Monday, June 25, 2018

Former Murdoch aides to be charged with bribery

LONDON — In a new turn in the scandals swirling around Rupert Murdoch's British newspaper outpost, prosecutors said Tuesday that two former top executives will be charged with paying bribes of up to $160,000 to public officials in addition to several earlier charges against them.

The Crown Prosecution Service identified the onetime aides as Rebekah Brooks, 44, and Andy Coulson, 44, both of whom have had close personal or professional ties to Prime Minister David Cameron. Cameron hired Coulson as his director of communications while in opposition and kept him on after coming to power in the 2010 elections.

On Tuesday, Coulson, a former editor of a Murdoch tabloid, News of the World, denied two charges relating to periods before he joined Cameron's staff in 2007, and said he would fight them in court.

Brooks, who is accused of conspiring with another journalist to pay $160,000 over seven years to a Defense Ministry official, was a neighbor and personal friend of Cameron.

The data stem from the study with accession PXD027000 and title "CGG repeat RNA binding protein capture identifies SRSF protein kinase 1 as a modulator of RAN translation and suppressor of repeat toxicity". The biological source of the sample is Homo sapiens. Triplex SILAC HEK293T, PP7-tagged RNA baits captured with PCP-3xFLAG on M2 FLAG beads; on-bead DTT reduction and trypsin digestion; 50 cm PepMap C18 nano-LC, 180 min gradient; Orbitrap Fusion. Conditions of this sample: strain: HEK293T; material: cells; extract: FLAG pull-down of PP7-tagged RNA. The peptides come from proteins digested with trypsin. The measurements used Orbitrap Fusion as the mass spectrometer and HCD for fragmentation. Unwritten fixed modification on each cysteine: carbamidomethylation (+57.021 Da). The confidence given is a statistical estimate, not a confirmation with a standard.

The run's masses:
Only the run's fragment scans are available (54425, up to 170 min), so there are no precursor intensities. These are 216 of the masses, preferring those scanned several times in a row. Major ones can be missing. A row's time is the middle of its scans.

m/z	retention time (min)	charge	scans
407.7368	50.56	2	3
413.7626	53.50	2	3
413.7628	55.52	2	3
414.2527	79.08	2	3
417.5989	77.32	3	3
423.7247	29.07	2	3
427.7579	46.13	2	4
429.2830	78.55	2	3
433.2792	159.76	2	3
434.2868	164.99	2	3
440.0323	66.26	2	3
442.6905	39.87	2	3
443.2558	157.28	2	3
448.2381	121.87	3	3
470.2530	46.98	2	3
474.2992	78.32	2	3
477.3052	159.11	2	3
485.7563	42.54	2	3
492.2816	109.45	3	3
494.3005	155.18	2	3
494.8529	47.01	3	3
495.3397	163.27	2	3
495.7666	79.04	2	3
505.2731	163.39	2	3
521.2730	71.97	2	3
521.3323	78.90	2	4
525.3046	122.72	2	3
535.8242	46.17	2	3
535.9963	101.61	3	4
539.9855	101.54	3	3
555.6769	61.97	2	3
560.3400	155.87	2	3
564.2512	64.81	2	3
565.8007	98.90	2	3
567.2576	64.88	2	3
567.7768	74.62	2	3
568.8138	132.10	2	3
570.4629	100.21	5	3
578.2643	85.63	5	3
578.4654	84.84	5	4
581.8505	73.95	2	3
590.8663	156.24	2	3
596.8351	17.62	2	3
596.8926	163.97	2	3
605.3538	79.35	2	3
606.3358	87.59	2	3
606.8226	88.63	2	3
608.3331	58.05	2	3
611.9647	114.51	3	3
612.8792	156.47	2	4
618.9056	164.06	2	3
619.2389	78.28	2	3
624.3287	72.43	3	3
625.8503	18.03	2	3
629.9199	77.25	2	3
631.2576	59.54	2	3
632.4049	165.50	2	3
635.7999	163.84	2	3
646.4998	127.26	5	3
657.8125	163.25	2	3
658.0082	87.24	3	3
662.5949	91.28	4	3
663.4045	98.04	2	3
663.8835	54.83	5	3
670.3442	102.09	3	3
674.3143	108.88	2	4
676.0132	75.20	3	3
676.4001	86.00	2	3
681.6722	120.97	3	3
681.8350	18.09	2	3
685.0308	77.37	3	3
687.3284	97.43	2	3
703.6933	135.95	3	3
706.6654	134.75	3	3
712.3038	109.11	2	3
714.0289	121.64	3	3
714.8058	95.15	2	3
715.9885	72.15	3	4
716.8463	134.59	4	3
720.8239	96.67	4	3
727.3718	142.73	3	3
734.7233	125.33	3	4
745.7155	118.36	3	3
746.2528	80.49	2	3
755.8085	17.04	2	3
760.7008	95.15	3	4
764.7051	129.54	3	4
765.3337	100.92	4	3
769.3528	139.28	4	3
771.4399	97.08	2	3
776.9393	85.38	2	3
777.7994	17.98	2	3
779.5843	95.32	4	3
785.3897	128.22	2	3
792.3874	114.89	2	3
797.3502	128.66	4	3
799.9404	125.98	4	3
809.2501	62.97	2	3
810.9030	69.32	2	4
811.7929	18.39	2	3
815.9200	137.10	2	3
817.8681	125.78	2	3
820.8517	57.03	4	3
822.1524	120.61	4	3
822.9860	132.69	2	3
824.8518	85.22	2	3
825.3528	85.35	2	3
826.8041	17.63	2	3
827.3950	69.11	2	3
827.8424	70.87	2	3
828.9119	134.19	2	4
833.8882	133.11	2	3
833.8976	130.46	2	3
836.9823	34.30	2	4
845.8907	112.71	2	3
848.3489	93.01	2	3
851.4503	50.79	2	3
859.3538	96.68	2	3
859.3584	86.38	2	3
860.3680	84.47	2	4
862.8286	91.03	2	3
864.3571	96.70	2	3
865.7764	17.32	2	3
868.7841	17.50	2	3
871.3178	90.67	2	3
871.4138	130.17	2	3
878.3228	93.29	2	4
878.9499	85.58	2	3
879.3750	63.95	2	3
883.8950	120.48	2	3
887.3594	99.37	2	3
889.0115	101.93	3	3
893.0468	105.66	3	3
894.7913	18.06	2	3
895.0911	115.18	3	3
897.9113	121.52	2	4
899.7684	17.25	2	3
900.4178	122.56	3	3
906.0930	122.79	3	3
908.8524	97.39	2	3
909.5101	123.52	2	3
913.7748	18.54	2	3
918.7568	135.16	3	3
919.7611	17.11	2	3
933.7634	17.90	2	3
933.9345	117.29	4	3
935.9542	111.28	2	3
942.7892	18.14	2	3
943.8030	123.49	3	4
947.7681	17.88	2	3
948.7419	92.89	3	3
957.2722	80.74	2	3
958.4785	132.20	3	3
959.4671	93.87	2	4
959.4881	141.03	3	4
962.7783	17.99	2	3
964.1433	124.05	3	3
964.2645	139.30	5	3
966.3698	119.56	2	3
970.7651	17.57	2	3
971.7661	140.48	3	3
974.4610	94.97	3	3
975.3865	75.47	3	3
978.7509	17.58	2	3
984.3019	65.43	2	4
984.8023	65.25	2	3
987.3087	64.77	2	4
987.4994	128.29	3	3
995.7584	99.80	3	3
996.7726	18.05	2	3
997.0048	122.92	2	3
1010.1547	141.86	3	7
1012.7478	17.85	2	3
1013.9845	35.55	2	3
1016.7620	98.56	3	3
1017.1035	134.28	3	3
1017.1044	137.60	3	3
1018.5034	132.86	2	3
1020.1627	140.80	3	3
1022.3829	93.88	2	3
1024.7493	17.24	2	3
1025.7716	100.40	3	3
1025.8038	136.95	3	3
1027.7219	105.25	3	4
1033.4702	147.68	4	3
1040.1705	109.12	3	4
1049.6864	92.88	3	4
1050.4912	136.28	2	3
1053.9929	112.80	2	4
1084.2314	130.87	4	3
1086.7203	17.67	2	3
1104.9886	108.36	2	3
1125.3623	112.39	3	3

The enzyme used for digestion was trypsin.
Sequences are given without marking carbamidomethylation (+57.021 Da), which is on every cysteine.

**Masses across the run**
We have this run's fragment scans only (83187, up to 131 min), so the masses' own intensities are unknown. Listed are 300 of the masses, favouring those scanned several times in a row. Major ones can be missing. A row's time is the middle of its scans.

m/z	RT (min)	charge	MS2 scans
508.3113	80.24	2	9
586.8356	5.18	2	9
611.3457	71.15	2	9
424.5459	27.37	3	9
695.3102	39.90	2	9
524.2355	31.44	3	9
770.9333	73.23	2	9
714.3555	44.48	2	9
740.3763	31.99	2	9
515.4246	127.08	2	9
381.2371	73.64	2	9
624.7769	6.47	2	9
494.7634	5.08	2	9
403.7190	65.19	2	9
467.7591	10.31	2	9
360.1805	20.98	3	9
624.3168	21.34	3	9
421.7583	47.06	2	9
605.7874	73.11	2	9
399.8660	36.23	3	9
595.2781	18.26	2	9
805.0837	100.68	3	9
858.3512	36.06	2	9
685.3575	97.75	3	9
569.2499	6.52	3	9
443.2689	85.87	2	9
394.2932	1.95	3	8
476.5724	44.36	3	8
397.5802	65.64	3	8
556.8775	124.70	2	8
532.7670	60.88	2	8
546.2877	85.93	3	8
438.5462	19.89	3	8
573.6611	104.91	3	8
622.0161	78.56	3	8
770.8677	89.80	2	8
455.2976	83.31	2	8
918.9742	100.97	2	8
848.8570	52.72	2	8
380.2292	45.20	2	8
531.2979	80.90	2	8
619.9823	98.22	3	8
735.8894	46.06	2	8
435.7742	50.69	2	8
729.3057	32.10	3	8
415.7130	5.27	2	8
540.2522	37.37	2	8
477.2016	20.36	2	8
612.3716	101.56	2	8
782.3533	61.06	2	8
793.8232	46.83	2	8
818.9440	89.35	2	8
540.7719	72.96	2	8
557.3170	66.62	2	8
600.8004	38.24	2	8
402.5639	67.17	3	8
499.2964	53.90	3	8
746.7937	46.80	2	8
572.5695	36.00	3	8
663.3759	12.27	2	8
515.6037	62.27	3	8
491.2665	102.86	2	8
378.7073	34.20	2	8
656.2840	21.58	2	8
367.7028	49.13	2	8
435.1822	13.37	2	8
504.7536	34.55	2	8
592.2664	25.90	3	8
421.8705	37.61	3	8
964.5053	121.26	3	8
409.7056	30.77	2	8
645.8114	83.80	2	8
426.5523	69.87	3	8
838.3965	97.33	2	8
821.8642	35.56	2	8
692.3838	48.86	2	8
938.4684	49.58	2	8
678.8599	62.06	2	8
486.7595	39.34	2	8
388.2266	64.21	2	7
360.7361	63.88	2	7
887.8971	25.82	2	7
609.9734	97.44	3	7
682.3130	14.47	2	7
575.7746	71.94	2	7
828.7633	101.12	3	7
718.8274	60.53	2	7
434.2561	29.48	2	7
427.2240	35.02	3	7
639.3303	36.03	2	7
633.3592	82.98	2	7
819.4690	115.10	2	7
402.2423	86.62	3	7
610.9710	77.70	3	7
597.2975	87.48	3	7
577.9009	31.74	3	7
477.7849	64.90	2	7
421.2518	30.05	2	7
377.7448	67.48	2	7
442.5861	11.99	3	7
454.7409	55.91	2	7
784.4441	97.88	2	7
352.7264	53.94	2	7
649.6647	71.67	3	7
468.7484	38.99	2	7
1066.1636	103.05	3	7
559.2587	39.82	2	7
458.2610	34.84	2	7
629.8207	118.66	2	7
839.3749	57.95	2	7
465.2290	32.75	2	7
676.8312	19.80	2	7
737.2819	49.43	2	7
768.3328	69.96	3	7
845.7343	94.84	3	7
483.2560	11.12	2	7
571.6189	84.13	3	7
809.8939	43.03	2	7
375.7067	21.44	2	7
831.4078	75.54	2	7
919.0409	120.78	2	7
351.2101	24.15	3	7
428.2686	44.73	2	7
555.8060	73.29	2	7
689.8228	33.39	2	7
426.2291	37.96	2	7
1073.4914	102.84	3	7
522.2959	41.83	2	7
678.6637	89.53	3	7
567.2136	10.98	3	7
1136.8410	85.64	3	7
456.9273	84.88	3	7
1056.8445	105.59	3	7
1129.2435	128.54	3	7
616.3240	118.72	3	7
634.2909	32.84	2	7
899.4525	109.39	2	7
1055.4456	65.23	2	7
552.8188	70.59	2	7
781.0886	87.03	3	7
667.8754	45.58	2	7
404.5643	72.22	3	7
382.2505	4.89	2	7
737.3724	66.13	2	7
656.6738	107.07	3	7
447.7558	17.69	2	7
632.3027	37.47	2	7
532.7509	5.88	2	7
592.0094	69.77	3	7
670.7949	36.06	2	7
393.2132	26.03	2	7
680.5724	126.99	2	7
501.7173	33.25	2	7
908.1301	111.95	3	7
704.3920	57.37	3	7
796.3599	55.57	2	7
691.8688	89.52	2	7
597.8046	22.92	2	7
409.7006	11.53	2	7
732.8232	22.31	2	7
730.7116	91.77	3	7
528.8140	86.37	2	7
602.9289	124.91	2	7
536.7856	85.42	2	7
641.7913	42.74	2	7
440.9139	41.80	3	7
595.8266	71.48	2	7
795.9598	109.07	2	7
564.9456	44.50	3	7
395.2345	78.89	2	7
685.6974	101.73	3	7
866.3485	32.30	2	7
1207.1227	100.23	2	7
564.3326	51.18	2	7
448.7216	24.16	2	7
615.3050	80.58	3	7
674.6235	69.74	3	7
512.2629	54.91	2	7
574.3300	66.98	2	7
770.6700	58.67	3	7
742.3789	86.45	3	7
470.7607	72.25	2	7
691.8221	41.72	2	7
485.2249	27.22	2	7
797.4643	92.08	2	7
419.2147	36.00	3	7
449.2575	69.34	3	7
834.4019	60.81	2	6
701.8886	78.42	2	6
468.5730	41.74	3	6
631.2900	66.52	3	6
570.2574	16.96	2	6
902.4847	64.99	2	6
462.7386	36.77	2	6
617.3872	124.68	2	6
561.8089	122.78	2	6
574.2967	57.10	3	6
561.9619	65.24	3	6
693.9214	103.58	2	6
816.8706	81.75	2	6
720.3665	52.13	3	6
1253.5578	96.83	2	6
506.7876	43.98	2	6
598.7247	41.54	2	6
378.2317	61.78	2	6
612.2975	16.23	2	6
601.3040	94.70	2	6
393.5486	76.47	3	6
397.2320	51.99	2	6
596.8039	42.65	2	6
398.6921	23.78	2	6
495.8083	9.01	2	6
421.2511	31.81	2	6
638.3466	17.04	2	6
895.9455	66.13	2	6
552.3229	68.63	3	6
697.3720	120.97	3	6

The charge of bribing a Defense Ministry official is potentially the most serious of all those drawn up by prosecutors in the scandal that has enveloped the Murdoch empire in Britain.

Under a new bribery act passed by Parliament in 2010, the maximum penalty for bribing a public official is 10 years imprisonment and an unlimited fine.

The accusations seem certain to precipitate a new debate about the practice known in Britain as "checkbook journalism," common for many years, under which editors, reporters and investigators have paid sources clandestinely for information, or provided them with other benefits.

The Crown Prosecution Service said Tuesday that Coulson and Brooks, the former chief executive of News International, the British newspaper subsidiary of Murdoch's News Corp., were among five people to be charged as part of a police inquiry called Operation Elveden. The investigation ran in parallel with other investigations related to a phone-hacking scandal that led to the closing of News of the World.

A sixth potential suspect, apparently a public official, is still being investigated.

Coulson was deputy editor of News of the World from 2000 to 2003 and editor from 2003 to 2007, when he became Cameron's spokesman. He resigned in 2011 as the hacking scandal intensified. The charges against him relate to two periods between August 2002 and January 2003, and January and June of 2005, before he joined Cameron's office, the prosecutors said.

Brooks, who was editor of the Sun tabloid between 2003 and 2009, is among a group of former Murdoch employees who are to face trial next year.

More than 50 former newspaper executives, lawyers, editors, reporters and investigators have been arrested and questioned in extensive police inquiries.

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